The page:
Wednesday 5th November. This month we have our very own Eric Walter who will be telling us about his experience excavating in Cumbria on the Roman Fort at Papcastle. Eric has been volunteering there over a number weeks and was fortunate enough to make a significant discovery. In his first few days he uncovered an in-scripted stone, one of only a few from this site. Eric will also be explaining the significance of the fort in context with rest of the Roman Cumbrian coast defenses.
Wednesday 1st October. For our talk this month David Hampson from the Wyre Archaeological Group has agreed to to come down and tell us about some of the interesting projects they have been carrying out over the years on the Fylde. In particular excavations at Bourne Hill where we did a resistivity survey for them earlier in the year. They have also been looking at the Roman roads in the area particularly Dane’s Pad which runs past the Roman Fort at Kirkham. Lately they have been working on a corn mill which of interest to us as we have excavated two mills in the the Wigan area (reported on in our projects area).
Wednesday 3rd September. This month we have John Armstrong from the British Milestone Society giving us a talk on Mileposts and Boundary Markers in Lancashire. In particular he will be explaining about the dozen mileposts cast at the Haigh foundry. This is of particular interest to us, as part of our Routeway Furniture project introduced by Eric Walter, we have been trying to record and catalogue as many of these as we can. Six of these still exist, although one was presented to the Earl of Crawford In 1974 and is located on his Scottish estate – he later donated a replica in its place. A few years ago the Charnock Richard milepost was stolen but was later recovered having been spotted at an auction. It is now well cemented in place.
Wednesday 2nd July. Change of plan this month as John Johnson, who we had planned for this meeting can’t make it. In is place, at short notice, an old friend, Jack Smith has agreed to give us a talk on Horwich Loco Work. Jack served his time there and has fond memories of the place. He was also involved in a campaign to turn the site into a conservation area. This massive factory complex, built by the Lancashire and Yorkshire Railway Co., started producing steam engines in 1887 and continued right up to the end of the era of steam in the mid 1950s. Famous names in the world of team engine design, such as Sir Nigel Gresley, also learned their trade there. Sure to be a great talk.
Wednesday 4th June. For a change this month we are having a guided tour of St Wilfred’s Church in Standish. Joe Bazeley, the treasurer, has agreed to take us around this grade one list building (the only one in the Wigan Borough). Built in the 16th century, it replaces earlier churches built on the same spot. It is inextricably link to the Standish family who built chantries on the site and supplied many of the church rectors.
Wednesday 7th May. This month we have our very own Patrick Maloney who has volunteered to give us a talk on Roman Coins which is a particular passion of his. Patrick was voted in as our new chairman at our AGM in February but has been doing the job since summer last year when Eric stepped down. I think every body agrees he has been doing a great job and I sure his talk will be just as good.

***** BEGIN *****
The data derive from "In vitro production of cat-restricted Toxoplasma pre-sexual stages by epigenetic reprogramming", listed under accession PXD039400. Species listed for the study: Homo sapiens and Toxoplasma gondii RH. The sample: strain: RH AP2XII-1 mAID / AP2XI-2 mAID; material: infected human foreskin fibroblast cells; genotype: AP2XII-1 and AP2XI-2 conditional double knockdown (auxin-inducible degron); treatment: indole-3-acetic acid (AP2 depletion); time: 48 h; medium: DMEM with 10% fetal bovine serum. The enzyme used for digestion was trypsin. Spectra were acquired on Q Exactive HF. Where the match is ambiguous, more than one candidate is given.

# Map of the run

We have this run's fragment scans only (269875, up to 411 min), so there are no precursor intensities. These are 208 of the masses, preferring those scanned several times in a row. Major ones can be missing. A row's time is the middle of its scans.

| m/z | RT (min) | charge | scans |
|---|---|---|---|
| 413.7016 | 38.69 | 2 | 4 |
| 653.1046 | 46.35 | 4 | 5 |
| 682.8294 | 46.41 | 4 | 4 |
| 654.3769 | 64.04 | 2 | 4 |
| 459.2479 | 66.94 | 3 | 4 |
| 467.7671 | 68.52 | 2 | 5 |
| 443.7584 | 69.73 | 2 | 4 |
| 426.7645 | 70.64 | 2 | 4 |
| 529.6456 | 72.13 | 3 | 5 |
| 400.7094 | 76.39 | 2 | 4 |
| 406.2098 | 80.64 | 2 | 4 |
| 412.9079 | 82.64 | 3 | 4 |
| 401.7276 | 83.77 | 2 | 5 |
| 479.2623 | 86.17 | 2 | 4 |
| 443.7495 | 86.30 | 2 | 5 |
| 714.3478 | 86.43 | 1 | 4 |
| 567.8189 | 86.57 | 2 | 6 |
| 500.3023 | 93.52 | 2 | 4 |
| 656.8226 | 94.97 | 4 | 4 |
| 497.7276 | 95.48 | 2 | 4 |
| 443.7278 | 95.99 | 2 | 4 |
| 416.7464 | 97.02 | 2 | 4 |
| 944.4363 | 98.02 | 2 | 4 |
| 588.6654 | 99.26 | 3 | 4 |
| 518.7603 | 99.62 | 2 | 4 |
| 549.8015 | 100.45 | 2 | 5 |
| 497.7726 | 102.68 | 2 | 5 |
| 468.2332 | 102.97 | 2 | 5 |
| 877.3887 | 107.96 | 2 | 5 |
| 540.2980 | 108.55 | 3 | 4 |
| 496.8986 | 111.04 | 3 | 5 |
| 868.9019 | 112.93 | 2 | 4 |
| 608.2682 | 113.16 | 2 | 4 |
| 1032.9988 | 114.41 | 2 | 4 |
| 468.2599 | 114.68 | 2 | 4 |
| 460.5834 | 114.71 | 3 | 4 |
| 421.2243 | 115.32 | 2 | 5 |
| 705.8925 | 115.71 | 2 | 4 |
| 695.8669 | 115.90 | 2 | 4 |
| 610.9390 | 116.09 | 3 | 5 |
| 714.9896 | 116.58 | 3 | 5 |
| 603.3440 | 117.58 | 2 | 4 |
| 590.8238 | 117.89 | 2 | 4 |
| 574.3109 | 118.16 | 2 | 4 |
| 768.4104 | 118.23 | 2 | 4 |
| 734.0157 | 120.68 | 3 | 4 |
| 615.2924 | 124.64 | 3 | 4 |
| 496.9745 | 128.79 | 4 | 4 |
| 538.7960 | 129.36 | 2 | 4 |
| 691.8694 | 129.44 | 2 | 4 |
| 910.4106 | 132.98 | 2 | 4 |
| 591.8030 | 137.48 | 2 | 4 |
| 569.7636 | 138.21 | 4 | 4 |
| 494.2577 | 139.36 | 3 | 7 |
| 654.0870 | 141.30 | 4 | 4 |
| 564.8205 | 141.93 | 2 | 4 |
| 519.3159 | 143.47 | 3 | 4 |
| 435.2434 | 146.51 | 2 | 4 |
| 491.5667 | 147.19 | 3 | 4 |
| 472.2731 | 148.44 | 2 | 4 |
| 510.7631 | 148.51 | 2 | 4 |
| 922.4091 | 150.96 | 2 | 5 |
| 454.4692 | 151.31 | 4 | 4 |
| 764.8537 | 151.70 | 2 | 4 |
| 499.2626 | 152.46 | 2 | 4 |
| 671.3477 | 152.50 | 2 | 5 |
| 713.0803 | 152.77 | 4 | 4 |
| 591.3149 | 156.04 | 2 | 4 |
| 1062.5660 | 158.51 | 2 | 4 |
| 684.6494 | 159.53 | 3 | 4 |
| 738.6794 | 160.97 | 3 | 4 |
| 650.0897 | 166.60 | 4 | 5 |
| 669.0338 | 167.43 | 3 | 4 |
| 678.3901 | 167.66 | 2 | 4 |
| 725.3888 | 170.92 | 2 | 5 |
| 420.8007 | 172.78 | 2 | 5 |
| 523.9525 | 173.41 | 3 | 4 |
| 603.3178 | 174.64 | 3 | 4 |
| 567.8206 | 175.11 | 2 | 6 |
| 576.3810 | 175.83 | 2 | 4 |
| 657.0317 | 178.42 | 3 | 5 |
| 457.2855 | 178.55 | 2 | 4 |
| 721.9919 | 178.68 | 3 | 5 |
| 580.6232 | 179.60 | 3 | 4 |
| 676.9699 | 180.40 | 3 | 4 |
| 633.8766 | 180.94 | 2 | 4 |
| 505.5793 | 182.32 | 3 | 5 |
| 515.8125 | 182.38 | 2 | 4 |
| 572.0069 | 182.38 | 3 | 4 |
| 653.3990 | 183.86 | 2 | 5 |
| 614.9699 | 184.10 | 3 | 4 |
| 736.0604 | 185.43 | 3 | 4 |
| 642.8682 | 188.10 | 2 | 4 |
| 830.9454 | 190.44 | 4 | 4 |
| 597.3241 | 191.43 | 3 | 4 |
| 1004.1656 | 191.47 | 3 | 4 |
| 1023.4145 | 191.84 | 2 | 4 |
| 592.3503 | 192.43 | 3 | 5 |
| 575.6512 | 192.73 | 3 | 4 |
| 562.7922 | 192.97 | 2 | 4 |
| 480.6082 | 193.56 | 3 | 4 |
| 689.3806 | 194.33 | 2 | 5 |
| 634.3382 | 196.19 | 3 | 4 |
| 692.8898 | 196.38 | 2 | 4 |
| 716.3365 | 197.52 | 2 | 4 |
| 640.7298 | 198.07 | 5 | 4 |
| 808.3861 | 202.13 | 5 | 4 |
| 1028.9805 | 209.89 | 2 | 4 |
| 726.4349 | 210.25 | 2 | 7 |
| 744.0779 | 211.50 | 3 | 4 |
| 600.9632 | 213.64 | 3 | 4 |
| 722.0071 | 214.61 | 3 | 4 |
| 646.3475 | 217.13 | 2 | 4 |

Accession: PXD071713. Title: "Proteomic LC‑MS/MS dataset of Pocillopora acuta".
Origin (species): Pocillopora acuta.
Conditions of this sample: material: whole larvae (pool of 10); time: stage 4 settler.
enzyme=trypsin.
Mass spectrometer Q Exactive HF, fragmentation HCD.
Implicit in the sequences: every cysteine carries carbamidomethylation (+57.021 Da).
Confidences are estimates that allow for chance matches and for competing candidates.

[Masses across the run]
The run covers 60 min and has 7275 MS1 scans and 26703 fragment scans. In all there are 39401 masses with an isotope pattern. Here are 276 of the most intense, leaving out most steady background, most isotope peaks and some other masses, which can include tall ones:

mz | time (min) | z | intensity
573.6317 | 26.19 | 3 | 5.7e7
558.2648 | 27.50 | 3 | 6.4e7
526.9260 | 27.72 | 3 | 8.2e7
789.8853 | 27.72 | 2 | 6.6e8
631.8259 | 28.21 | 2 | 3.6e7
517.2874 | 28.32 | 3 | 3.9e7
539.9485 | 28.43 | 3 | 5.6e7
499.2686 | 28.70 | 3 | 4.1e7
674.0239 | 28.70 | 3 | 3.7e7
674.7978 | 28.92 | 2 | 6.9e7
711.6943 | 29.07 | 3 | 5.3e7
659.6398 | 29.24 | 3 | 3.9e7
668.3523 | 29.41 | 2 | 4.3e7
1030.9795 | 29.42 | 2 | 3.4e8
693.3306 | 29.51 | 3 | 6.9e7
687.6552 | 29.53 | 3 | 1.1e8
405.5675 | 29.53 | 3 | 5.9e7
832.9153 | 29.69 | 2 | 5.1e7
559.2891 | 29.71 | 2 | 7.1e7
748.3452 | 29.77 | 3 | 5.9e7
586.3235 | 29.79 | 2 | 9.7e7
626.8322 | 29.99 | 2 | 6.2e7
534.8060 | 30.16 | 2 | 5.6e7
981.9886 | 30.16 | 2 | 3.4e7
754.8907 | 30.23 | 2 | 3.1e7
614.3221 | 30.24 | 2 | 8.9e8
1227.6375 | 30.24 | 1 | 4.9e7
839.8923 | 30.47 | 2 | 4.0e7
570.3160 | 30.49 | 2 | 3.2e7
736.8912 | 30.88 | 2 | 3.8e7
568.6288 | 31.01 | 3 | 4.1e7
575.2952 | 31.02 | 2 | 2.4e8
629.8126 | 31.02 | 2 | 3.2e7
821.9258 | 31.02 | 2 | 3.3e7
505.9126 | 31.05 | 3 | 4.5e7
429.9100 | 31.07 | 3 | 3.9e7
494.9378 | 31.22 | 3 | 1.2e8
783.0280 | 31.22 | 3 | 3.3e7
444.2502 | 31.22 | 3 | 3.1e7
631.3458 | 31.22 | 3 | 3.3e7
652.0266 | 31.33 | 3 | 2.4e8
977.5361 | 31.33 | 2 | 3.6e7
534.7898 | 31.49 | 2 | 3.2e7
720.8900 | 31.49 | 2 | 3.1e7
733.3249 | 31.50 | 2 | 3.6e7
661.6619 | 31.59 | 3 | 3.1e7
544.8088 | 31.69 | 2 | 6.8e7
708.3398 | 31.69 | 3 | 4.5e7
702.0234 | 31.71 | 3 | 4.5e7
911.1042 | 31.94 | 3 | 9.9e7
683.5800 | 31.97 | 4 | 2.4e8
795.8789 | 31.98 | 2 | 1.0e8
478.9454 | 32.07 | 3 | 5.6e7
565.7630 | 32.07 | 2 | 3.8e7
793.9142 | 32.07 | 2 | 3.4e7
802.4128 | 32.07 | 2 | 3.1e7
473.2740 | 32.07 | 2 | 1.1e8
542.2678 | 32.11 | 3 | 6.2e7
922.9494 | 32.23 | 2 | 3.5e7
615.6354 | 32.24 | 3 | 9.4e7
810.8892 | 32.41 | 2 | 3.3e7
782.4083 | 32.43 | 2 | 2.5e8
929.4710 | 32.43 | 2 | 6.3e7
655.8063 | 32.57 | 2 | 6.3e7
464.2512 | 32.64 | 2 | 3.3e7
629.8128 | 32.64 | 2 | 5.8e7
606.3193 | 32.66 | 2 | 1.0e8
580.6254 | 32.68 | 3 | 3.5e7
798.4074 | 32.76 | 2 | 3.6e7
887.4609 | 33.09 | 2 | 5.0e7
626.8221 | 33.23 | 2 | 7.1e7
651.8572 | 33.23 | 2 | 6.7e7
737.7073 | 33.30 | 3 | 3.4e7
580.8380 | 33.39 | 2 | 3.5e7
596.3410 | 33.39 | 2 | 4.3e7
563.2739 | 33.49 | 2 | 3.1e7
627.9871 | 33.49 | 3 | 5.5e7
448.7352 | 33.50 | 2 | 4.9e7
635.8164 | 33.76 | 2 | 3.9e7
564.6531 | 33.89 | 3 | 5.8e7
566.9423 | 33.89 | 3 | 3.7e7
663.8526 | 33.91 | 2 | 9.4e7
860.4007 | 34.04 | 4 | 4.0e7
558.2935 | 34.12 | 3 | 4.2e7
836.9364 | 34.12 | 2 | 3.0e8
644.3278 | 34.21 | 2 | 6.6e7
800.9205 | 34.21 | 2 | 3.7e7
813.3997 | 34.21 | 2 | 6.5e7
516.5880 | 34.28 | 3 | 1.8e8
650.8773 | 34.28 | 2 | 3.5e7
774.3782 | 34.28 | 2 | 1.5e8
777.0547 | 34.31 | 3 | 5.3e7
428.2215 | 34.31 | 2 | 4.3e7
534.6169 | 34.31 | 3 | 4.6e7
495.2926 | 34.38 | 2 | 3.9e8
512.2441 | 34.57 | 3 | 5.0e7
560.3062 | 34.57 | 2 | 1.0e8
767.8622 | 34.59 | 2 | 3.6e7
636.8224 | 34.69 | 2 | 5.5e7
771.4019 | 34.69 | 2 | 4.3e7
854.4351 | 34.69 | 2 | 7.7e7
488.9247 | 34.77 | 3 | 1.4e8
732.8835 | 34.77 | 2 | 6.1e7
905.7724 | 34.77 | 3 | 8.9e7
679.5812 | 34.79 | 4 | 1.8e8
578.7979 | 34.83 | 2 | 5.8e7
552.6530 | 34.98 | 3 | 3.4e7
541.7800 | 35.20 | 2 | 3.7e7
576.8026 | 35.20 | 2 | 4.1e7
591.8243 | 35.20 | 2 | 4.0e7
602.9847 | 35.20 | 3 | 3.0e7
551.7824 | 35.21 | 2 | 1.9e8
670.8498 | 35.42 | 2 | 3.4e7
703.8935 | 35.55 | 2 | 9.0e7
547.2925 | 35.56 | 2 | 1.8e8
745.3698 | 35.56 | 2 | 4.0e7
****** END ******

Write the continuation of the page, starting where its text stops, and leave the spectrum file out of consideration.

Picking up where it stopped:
Wednesday 2nd April. This month we have Sam Rowe who is the Community Archaeology Project Officer for the National Museums Liverpool. He will be telling us about his on-going project entitled Rainford Roots. Over the last few years volunteers have been working with the Merseyside Archaeological Society and National Museums Liverpool on researching and excavating garden sites in Rainford village. Recent investigations have uncovered post medieval industrial material associated with the manufacture of clay tobacco pipes and pottery in the village from the 16th century onwards. Finds have included pottery from 16th-20th century in date, 17th century clay tobacco pipe bowls stamped with maker’s marks, locally produced bricks and tiles, and local glass. It will be very interesting to see the finds from this project as it resonates quite closely with our own Wigan Hall project.
Wednesday 5th March. At short notice, Boyd Harris from Chorley Arch Soc has kindly offered to give a presentation on the History of Withnell Fold, a Lancashire Village and Paper Mill. The village and paper mill were built on a green-field site in 1843 and the owner and builder,Thomas Blinkhorn Parke, kept detailed diaries about the mill & village. They give a first hand account of rural and industrial life from the mid 1840s.
Wednesday 5th February. This month it’s our AGM and we will be hoping to install a new chairman. Our acting chairman, Patrick Maloney, has been doing a sterling job since Eric Walter stepped down in September. He has also volunteered to carry on in the post and I’m sure he will continue his good work. After the formalities, there will be a presentation summarising the project work we have been carrying out over the past year. This includes the research and site surveying of both the Kirkless and Pingot sites. We hope to be doing further work on these sites and this will be explained in the presentation.
Wednesday 4th December. This month we have Richard Sivill, a local historian, who will be giving us a talk on the Kirkless Hall Coal & Cannel Company which developed into the Ironworks eventually becoming the huge Wigan Coal and Iron Company. This will be really helpful to us as we continue our investigations on this site. In October I reported on our progress (see Newsletter 167) and hopefully, when the vegetation dies down, we will be able to return to continue our survey.